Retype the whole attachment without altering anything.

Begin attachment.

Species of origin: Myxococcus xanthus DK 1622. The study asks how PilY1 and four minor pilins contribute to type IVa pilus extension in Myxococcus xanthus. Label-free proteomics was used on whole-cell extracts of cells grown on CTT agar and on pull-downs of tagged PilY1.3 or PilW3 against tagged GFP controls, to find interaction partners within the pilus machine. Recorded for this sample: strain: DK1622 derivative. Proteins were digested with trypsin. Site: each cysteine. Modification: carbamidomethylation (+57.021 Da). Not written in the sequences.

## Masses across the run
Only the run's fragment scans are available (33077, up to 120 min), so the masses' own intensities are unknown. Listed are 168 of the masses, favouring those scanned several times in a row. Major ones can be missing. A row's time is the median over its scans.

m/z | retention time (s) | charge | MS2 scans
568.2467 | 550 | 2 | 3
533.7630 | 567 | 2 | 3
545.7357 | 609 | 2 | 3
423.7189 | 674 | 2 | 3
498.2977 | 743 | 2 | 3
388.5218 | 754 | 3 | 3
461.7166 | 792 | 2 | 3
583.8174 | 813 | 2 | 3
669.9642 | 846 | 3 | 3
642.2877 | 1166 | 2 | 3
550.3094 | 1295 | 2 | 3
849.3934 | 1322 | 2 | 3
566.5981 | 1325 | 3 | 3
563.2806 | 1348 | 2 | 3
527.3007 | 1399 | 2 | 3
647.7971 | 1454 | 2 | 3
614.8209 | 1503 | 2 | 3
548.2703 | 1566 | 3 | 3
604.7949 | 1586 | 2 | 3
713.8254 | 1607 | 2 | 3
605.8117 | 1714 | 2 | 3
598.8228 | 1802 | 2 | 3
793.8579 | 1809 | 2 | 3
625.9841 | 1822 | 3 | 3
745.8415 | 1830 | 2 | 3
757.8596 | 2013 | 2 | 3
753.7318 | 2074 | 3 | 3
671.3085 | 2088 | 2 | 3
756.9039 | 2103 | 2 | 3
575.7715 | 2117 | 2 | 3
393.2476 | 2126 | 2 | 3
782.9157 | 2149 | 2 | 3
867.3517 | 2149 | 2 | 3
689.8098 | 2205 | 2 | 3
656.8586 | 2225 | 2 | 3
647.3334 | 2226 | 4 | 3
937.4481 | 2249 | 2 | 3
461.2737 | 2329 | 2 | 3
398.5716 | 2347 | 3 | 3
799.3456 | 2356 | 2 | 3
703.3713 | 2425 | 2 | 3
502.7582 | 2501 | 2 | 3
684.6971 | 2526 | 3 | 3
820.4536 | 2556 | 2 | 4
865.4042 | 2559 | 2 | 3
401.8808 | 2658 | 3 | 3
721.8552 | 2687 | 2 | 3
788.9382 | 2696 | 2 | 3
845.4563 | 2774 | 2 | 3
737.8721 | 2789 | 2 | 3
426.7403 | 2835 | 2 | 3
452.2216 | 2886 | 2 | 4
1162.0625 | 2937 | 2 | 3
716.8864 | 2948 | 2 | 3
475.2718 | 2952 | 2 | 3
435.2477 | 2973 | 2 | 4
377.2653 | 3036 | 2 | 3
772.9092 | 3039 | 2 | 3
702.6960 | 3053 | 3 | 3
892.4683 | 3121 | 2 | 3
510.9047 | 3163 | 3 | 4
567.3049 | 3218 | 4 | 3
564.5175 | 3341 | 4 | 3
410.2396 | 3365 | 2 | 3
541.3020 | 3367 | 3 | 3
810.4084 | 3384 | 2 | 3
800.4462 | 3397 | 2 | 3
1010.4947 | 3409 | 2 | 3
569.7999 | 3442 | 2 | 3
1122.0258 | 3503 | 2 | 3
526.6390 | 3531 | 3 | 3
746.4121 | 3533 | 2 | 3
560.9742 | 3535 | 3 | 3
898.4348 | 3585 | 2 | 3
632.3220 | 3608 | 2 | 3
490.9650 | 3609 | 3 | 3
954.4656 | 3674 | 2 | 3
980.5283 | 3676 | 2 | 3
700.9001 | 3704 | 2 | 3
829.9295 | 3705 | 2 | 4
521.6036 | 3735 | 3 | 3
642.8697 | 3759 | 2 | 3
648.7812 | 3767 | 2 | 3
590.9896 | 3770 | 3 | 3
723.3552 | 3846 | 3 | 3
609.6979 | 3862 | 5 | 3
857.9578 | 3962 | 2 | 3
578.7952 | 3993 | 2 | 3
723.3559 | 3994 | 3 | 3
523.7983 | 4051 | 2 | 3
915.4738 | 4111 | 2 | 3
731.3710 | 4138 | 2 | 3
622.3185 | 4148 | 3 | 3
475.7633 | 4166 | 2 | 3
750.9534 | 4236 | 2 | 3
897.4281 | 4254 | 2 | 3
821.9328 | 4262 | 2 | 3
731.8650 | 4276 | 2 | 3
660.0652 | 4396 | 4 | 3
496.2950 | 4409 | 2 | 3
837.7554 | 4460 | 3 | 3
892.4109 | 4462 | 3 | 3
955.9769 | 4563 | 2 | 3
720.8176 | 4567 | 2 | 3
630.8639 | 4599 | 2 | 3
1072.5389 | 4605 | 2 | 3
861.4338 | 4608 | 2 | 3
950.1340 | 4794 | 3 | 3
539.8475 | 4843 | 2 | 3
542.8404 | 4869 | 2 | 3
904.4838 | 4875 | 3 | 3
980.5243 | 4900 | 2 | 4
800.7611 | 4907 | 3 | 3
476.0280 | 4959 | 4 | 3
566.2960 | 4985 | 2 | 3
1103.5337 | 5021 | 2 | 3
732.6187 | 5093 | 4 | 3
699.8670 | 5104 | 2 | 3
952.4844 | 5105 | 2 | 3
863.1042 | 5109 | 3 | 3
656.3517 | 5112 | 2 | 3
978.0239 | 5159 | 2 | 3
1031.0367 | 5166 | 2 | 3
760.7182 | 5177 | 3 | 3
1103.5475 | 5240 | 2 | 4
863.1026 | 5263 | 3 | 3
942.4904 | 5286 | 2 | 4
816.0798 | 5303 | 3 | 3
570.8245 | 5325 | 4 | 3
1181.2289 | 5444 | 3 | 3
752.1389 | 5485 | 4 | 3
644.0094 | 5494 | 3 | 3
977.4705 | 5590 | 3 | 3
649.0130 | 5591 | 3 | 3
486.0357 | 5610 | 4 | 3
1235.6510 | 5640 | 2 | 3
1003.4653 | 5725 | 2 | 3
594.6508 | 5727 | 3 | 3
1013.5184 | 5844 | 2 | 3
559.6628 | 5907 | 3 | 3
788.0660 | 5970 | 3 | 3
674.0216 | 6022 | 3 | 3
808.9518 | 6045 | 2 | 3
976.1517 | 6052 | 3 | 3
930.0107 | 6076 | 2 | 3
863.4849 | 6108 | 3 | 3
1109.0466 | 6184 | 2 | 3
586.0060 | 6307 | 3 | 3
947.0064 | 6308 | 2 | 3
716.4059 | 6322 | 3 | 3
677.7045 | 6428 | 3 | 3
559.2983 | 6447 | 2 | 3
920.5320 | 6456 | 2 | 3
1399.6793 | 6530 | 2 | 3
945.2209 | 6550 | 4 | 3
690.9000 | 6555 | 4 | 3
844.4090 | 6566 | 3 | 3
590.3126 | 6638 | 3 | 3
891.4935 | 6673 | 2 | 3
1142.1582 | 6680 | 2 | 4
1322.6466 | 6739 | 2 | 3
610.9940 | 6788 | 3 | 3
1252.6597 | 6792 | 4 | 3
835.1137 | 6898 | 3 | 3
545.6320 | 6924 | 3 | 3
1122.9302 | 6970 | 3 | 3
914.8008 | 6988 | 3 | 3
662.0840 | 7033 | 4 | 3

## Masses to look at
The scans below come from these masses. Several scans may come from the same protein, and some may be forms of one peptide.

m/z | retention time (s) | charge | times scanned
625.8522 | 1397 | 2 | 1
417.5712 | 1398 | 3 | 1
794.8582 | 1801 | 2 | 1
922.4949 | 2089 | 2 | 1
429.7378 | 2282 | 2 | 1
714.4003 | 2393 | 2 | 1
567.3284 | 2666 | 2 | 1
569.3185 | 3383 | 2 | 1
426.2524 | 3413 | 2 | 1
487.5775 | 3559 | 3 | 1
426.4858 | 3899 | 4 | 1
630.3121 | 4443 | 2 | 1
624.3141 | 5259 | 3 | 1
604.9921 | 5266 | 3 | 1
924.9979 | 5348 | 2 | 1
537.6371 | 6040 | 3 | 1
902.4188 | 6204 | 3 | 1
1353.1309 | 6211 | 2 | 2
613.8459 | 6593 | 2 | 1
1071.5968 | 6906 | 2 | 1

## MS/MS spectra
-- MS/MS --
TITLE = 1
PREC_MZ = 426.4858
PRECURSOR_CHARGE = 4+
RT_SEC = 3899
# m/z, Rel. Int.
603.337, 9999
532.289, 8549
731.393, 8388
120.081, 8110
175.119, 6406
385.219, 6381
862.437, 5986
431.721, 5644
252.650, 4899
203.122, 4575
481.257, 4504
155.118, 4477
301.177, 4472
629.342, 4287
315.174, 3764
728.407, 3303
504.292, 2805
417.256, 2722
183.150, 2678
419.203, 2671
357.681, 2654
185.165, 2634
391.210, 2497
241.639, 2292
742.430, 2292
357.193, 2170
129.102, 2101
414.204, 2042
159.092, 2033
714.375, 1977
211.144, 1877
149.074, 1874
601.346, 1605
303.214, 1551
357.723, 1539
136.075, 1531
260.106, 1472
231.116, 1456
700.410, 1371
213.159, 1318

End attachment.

Species of origin: Myxococcus xanthus DK 1622. The study asks how PilY1 and four minor pilins contribute to type IVa pilus extension in Myxococcus xanthus. Label-free proteomics was used on whole-cell extracts of cells grown on CTT agar and on pull-downs of tagged PilY1.3 or PilW3 against tagged GFP controls, to find interaction partners within the pilus machine. Recorded for this sample: strain: DK1622 derivative. Proteins were digested with trypsin. Site: each cysteine. Modification: carbamidomethylation (+57.021 Da). Not written in the sequences.

## Masses across the run
Only the run's fragment scans are available (33077, up to 120 min), so the masses' own intensities are unknown. Listed are 168 of the masses, favouring those scanned several times in a row. Major ones can be missing. A row's time is the median over its scans.

m/z | retention time (s) | charge | MS2 scans
568.2467 | 550 | 2 | 3
533.7630 | 567 | 2 | 3
545.7357 | 609 | 2 | 3
423.7189 | 674 | 2 | 3
498.2977 | 743 | 2 | 3
388.5218 | 754 | 3 | 3
461.7166 | 792 | 2 | 3
583.8174 | 813 | 2 | 3
669.9642 | 846 | 3 | 3
642.2877 | 1166 | 2 | 3
550.3094 | 1295 | 2 | 3
849.3934 | 1322 | 2 | 3
566.5981 | 1325 | 3 | 3
563.2806 | 1348 | 2 | 3
527.3007 | 1399 | 2 | 3
647.7971 | 1454 | 2 | 3
614.8209 | 1503 | 2 | 3
548.2703 | 1566 | 3 | 3
604.7949 | 1586 | 2 | 3
713.8254 | 1607 | 2 | 3
605.8117 | 1714 | 2 | 3
598.8228 | 1802 | 2 | 3
793.8579 | 1809 | 2 | 3
625.9841 | 1822 | 3 | 3
745.8415 | 1830 | 2 | 3
757.8596 | 2013 | 2 | 3
753.7318 | 2074 | 3 | 3
671.3085 | 2088 | 2 | 3
756.9039 | 2103 | 2 | 3
575.7715 | 2117 | 2 | 3
393.2476 | 2126 | 2 | 3
782.9157 | 2149 | 2 | 3
867.3517 | 2149 | 2 | 3
689.8098 | 2205 | 2 | 3
656.8586 | 2225 | 2 | 3
647.3334 | 2226 | 4 | 3
937.4481 | 2249 | 2 | 3
461.2737 | 2329 | 2 | 3
398.5716 | 2347 | 3 | 3
799.3456 | 2356 | 2 | 3
703.3713 | 2425 | 2 | 3
502.7582 | 2501 | 2 | 3
684.6971 | 2526 | 3 | 3
820.4536 | 2556 | 2 | 4
865.4042 | 2559 | 2 | 3
401.8808 | 2658 | 3 | 3
721.8552 | 2687 | 2 | 3
788.9382 | 2696 | 2 | 3
845.4563 | 2774 | 2 | 3
737.8721 | 2789 | 2 | 3
426.7403 | 2835 | 2 | 3
452.2216 | 2886 | 2 | 4
1162.0625 | 2937 | 2 | 3
716.8864 | 2948 | 2 | 3
475.2718 | 2952 | 2 | 3
435.2477 | 2973 | 2 | 4
377.2653 | 3036 | 2 | 3
772.9092 | 3039 | 2 | 3
702.6960 | 3053 | 3 | 3
892.4683 | 3121 | 2 | 3
510.9047 | 3163 | 3 | 4
567.3049 | 3218 | 4 | 3
564.5175 | 3341 | 4 | 3
410.2396 | 3365 | 2 | 3
541.3020 | 3367 | 3 | 3
810.4084 | 3384 | 2 | 3
800.4462 | 3397 | 2 | 3
1010.4947 | 3409 | 2 | 3
569.7999 | 3442 | 2 | 3
1122.0258 | 3503 | 2 | 3
526.6390 | 3531 | 3 | 3
746.4121 | 3533 | 2 | 3
560.9742 | 3535 | 3 | 3
898.4348 | 3585 | 2 | 3
632.3220 | 3608 | 2 | 3
490.9650 | 3609 | 3 | 3
954.4656 | 3674 | 2 | 3
980.5283 | 3676 | 2 | 3
700.9001 | 3704 | 2 | 3
829.9295 | 3705 | 2 | 4
521.6036 | 3735 | 3 | 3
642.8697 | 3759 | 2 | 3
648.7812 | 3767 | 2 | 3
590.9896 | 3770 | 3 | 3
723.3552 | 3846 | 3 | 3
609.6979 | 3862 | 5 | 3
857.9578 | 3962 | 2 | 3
578.7952 | 3993 | 2 | 3
723.3559 | 3994 | 3 | 3
523.7983 | 4051 | 2 | 3
915.4738 | 4111 | 2 | 3
731.3710 | 4138 | 2 | 3
622.3185 | 4148 | 3 | 3
475.7633 | 4166 | 2 | 3
750.9534 | 4236 | 2 | 3
897.4281 | 4254 | 2 | 3
821.9328 | 4262 | 2 | 3
731.8650 | 4276 | 2 | 3
660.0652 | 4396 | 4 | 3
496.2950 | 4409 | 2 | 3
837.7554 | 4460 | 3 | 3
892.4109 | 4462 | 3 | 3
955.9769 | 4563 | 2 | 3
720.8176 | 4567 | 2 | 3
630.8639 | 4599 | 2 | 3
1072.5389 | 4605 | 2 | 3
861.4338 | 4608 | 2 | 3
950.1340 | 4794 | 3 | 3
539.8475 | 4843 | 2 | 3
542.8404 | 4869 | 2 | 3
904.4838 | 4875 | 3 | 3
980.5243 | 4900 | 2 | 4
800.7611 | 4907 | 3 | 3
476.0280 | 4959 | 4 | 3
566.2960 | 4985 | 2 | 3
1103.5337 | 5021 | 2 | 3
732.6187 | 5093 | 4 | 3
699.8670 | 5104 | 2 | 3
952.4844 | 5105 | 2 | 3
863.1042 | 5109 | 3 | 3
656.3517 | 5112 | 2 | 3
978.0239 | 5159 | 2 | 3
1031.0367 | 5166 | 2 | 3
760.7182 | 5177 | 3 | 3
1103.5475 | 5240 | 2 | 4
863.1026 | 5263 | 3 | 3
942.4904 | 5286 | 2 | 4
816.0798 | 5303 | 3 | 3
570.8245 | 5325 | 4 | 3
1181.2289 | 5444 | 3 | 3
752.1389 | 5485 | 4 | 3
644.0094 | 5494 | 3 | 3
977.4705 | 5590 | 3 | 3
649.0130 | 5591 | 3 | 3
486.0357 | 5610 | 4 | 3
1235.6510 | 5640 | 2 | 3
1003.4653 | 5725 | 2 | 3
594.6508 | 5727 | 3 | 3
1013.5184 | 5844 | 2 | 3
559.6628 | 5907 | 3 | 3
788.0660 | 5970 | 3 | 3
674.0216 | 6022 | 3 | 3
808.9518 | 6045 | 2 | 3
976.1517 | 6052 | 3 | 3
930.0107 | 6076 | 2 | 3
863.4849 | 6108 | 3 | 3
1109.0466 | 6184 | 2 | 3
586.0060 | 6307 | 3 | 3
947.0064 | 6308 | 2 | 3
716.4059 | 6322 | 3 | 3
677.7045 | 6428 | 3 | 3
559.2983 | 6447 | 2 | 3
920.5320 | 6456 | 2 | 3
1399.6793 | 6530 | 2 | 3
945.2209 | 6550 | 4 | 3
690.9000 | 6555 | 4 | 3
844.4090 | 6566 | 3 | 3
590.3126 | 6638 | 3 | 3
891.4935 | 6673 | 2 | 3
1142.1582 | 6680 | 2 | 4
1322.6466 | 6739 | 2 | 3
610.9940 | 6788 | 3 | 3
1252.6597 | 6792 | 4 | 3
835.1137 | 6898 | 3 | 3
545.6320 | 6924 | 3 | 3
1122.9302 | 6970 | 3 | 3
914.8008 | 6988 | 3 | 3
662.0840 | 7033 | 4 | 3

## Masses to look at
The scans below come from these masses. Several scans may come from the same protein, and some may be forms of one peptide.

m/z | retention time (s) | charge | times scanned
625.8522 | 1397 | 2 | 1
417.5712 | 1398 | 3 | 1
794.8582 | 1801 | 2 | 1
922.4949 | 2089 | 2 | 1
429.7378 | 2282 | 2 | 1
714.4003 | 2393 | 2 | 1
567.3284 | 2666 | 2 | 1
569.3185 | 3383 | 2 | 1
426.2524 | 3413 | 2 | 1
487.5775 | 3559 | 3 | 1
426.4858 | 3899 | 4 | 1
630.3121 | 4443 | 2 | 1
624.3141 | 5259 | 3 | 1
604.9921 | 5266 | 3 | 1
924.9979 | 5348 | 2 | 1
537.6371 | 6040 | 3 | 1
902.4188 | 6204 | 3 | 1
1353.1309 | 6211 | 2 | 2
613.8459 | 6593 | 2 | 1
1071.5968 | 6906 | 2 | 1

## MS/MS spectra
-- MS/MS --
TITLE = 1
PREC_MZ = 426.4858
PRECURSOR_CHARGE = 4+
RT_SEC = 3899
# m/z, Rel. Int.
603.337, 9999
532.289, 8549
731.393, 8388
120.081, 8110
175.119, 6406
385.219, 6381
862.437, 5986
431.721, 5644
252.650, 4899
203.122, 4575
481.257, 4504
155.118, 4477
301.177, 4472
629.342, 4287
315.174, 3764
728.407, 3303
504.292, 2805
417.256, 2722
183.150, 2678
419.203, 2671
357.681, 2654
185.165, 2634
391.210, 2497
241.639, 2292
742.430, 2292
357.193, 2170
129.102, 2101
414.204, 2042
159.092, 2033
714.375, 1977
211.144, 1877
149.074, 1874
601.346, 1605
303.214, 1551
357.723, 1539
136.075, 1531
260.106, 1472
231.116, 1456
700.410, 1371
213.159, 1318